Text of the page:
Just how early ancient peoples were inking their bodies has been changed to an earlier date than originally believed after 5,000-year-old Egyptian mummies were discovered to have tattoos on their skin.
The tattoos were found on male and female 'Gebelein' mummies.
The 5,000-year-old male mummy, which is naturally preserved, has been one of the star displays at the British Museum, visited by millions each year, since its discovery in a cemetery over 100 years ago.
Previous research revealed that the man, known as Gebelein Man A, died a violent death between the ages of around 18 to 21, from a stab wound to his back.
But dark smudges on his arm, which appeared as faint markings under natural light, have now been examined.
Infrared technology has now revealed that the smudges were tattoos of two slightly overlapping horned animals well known in Predynastic Egyptian art.
The male mummy is one of the most popular displays at the British Museum. It's believed his remains were preserved naturally perhaps because he was buried in the peak of summer or was in a shallow grave.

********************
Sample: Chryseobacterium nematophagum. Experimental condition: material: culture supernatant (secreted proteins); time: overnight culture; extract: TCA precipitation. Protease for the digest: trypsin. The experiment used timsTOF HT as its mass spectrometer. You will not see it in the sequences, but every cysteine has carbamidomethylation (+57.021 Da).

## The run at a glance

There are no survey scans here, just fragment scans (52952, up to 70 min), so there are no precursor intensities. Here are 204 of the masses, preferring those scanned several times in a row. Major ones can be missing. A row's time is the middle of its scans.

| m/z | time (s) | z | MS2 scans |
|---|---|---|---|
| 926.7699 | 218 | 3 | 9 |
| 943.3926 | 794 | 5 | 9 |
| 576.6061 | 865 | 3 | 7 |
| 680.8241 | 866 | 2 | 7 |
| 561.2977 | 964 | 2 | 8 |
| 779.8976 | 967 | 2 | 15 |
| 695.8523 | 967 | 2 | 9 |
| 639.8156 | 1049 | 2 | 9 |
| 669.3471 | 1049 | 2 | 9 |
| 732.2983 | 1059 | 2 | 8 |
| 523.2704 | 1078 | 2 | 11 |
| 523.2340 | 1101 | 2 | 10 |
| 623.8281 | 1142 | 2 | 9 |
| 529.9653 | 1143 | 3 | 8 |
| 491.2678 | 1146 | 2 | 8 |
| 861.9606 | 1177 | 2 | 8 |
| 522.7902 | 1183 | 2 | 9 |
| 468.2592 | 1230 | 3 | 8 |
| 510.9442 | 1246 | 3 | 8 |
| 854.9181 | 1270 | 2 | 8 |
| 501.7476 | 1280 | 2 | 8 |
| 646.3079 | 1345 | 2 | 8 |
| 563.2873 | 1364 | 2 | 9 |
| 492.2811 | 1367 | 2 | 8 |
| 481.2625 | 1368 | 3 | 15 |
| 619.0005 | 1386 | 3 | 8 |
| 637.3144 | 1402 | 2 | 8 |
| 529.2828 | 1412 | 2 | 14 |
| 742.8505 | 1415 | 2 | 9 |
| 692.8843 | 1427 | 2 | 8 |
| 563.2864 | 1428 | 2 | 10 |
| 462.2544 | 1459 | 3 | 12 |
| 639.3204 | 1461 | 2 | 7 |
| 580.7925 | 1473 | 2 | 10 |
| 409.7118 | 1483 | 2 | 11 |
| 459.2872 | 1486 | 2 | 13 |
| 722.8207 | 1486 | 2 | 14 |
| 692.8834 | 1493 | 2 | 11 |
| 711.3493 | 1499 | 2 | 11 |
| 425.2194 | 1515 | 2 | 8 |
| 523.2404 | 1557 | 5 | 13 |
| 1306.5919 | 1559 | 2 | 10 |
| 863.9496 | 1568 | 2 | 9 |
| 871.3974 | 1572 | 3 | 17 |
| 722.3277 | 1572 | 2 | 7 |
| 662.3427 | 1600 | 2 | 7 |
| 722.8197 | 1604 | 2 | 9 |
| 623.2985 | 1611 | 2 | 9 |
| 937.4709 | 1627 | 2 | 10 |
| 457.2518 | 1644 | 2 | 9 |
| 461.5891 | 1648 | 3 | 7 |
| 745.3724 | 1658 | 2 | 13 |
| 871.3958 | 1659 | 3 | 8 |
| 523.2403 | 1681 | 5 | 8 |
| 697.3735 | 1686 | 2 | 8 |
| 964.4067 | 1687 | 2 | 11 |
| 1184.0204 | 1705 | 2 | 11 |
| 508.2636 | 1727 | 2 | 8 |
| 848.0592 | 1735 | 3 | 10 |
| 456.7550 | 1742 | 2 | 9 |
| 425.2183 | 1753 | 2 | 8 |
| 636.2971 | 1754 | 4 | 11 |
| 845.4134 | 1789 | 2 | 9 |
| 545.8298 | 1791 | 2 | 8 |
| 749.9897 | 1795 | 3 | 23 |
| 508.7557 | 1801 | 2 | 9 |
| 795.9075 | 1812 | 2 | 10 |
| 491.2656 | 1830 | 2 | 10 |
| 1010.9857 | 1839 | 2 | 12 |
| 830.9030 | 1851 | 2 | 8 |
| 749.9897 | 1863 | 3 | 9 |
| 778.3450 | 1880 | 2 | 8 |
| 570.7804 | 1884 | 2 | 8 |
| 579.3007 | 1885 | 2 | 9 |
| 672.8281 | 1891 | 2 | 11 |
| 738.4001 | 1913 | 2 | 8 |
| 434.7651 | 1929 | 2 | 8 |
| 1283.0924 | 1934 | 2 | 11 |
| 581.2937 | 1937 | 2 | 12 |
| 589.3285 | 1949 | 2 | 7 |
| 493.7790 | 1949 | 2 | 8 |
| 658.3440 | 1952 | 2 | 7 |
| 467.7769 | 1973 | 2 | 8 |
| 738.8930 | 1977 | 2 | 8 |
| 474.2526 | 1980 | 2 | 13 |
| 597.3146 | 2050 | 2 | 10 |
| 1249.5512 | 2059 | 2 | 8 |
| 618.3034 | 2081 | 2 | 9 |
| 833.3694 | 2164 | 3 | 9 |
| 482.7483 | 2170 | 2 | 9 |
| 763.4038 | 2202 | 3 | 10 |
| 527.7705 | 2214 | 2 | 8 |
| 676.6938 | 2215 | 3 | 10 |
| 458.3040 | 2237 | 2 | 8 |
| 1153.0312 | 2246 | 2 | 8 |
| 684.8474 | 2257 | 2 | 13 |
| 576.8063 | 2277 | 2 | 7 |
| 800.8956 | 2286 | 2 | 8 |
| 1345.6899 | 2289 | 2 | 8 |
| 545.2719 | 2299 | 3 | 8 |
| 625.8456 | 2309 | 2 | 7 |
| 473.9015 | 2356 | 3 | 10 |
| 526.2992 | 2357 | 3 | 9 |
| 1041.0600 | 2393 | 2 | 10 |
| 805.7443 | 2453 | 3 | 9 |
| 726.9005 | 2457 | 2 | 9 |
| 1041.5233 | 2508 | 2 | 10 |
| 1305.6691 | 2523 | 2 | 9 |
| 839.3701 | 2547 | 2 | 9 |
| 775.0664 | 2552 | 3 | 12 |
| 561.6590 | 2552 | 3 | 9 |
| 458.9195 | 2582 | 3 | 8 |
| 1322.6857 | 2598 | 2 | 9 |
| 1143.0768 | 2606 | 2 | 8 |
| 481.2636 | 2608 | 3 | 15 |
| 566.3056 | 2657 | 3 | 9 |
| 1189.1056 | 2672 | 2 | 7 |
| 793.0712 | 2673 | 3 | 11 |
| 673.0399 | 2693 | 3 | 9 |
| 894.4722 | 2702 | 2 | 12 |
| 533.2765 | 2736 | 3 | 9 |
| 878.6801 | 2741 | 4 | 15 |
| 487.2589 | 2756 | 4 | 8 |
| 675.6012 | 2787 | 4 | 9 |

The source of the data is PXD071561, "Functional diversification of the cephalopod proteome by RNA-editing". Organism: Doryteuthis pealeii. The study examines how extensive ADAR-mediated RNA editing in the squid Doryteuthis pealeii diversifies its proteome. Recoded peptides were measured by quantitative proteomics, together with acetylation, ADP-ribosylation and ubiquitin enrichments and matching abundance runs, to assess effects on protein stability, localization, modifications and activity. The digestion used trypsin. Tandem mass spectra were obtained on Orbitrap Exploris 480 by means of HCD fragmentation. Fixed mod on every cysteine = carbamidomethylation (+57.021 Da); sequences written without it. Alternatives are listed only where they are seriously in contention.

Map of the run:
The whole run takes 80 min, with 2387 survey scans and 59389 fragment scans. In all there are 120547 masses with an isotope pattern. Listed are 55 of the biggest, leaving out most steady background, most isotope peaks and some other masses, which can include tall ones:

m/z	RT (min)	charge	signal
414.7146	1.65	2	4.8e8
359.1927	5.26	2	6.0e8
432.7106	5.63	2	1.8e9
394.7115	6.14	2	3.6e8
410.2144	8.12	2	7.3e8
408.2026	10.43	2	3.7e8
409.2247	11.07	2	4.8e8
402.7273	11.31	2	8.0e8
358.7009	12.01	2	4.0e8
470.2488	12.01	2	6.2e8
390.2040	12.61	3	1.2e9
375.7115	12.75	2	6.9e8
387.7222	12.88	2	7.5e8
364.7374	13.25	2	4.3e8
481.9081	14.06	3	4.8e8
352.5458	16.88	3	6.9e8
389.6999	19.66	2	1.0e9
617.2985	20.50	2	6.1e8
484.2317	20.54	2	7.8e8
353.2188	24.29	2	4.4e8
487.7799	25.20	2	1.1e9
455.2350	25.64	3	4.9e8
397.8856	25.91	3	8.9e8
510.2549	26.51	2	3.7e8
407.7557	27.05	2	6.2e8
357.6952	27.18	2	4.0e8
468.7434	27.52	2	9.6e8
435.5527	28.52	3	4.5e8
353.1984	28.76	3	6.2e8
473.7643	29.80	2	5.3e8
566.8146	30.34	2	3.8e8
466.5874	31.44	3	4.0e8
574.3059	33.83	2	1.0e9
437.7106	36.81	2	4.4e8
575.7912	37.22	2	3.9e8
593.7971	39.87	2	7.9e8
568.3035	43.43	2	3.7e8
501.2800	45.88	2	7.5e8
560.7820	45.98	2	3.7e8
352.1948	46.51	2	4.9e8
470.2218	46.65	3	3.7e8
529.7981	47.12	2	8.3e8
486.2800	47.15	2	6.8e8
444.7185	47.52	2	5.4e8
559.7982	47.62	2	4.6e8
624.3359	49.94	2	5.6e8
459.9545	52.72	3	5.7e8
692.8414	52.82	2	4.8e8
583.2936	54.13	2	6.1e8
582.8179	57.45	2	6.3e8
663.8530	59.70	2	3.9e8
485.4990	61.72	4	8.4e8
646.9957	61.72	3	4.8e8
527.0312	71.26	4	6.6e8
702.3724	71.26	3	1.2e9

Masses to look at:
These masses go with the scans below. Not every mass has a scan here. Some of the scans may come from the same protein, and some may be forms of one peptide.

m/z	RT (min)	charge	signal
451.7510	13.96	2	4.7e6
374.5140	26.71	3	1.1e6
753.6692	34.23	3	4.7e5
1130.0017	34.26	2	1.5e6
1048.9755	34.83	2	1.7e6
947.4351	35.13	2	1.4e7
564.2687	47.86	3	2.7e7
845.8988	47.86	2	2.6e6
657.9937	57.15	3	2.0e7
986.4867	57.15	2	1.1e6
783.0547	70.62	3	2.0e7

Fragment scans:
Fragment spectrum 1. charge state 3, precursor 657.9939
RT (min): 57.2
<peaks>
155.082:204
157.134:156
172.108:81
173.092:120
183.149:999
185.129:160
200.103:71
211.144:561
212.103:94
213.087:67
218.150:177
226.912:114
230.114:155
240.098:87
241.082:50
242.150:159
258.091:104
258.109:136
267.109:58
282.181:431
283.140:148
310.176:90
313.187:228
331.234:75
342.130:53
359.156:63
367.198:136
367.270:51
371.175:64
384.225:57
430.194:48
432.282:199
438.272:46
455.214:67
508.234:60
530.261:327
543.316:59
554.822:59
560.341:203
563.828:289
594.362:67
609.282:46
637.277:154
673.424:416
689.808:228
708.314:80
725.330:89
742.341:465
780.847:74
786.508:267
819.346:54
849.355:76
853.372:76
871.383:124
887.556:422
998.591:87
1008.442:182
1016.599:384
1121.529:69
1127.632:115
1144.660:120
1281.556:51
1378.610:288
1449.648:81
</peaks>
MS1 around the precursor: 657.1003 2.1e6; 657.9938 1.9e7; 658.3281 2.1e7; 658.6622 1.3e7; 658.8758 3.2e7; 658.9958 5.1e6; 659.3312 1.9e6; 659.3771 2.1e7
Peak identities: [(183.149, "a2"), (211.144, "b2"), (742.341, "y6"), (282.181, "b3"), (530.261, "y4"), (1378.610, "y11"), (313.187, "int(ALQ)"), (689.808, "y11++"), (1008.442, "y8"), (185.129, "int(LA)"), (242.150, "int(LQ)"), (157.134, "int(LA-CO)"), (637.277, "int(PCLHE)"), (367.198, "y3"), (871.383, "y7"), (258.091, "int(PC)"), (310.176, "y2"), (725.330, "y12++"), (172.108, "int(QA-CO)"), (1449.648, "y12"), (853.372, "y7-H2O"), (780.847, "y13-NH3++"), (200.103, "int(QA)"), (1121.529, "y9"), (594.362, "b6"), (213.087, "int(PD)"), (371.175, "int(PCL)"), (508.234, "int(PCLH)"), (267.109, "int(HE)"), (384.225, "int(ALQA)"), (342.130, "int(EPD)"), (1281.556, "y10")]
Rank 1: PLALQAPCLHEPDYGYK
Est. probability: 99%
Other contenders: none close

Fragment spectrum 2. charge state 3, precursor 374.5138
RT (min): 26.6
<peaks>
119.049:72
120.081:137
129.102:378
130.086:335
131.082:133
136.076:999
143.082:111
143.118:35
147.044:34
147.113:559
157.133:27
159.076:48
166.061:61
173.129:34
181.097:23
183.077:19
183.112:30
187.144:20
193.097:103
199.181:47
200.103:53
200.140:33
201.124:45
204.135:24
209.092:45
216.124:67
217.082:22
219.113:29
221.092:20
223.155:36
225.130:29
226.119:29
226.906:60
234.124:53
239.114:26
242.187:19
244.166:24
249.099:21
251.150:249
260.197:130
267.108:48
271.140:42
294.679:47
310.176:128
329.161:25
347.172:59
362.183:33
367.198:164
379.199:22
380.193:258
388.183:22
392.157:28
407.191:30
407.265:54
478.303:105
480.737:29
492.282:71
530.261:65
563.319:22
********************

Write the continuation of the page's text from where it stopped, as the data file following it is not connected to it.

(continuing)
It's believed that the tattoo was created with some type of needle made from bone or copper. These tattoos push back evidence of tattooing by 1,000 years. It is likely the man wore the designs as symbolic displays of his strength and virility. Throughout much of the ancient world, both bulls and goats were associated with male power.
More abstract s-shaped motifs were also identified on the upper arm and shoulder of a mysterious female mummy, who may have been a person of importance.
The designs are under the skin and the pigment is probably soot. They could be crooked staves or throw-sticks, batons or clappers used in ritual dance.
The oldest known tattoos in the world were discovered on Ötzi the Iceman, dating from around the same time, but they are purely geometric.
'It is quite a departure to see people putting images on their body and that will have resonance with people today,' the curator said.
'Incredibly, at over 5,000 years of age, they push back the evidence for tattooing in Africa by a millennium.'
Previously, archaeologists had thought only women wore tattoos in ancient history.
The new discovery shows that such body modifications were practiced on both sexes.
The tattoos may have denoted status, bravery and magical knowledge.
Both mummies were found in Gebelein in the southern part of Upper Egypt, close to Luxor.
They lived between 3351 and 3017 BC, not long before the region was unified by the first pharaoh in 3100 BC.
Source - Daily Mail
Stranger Than Fiction Stories by Marlene Pardo Pellicer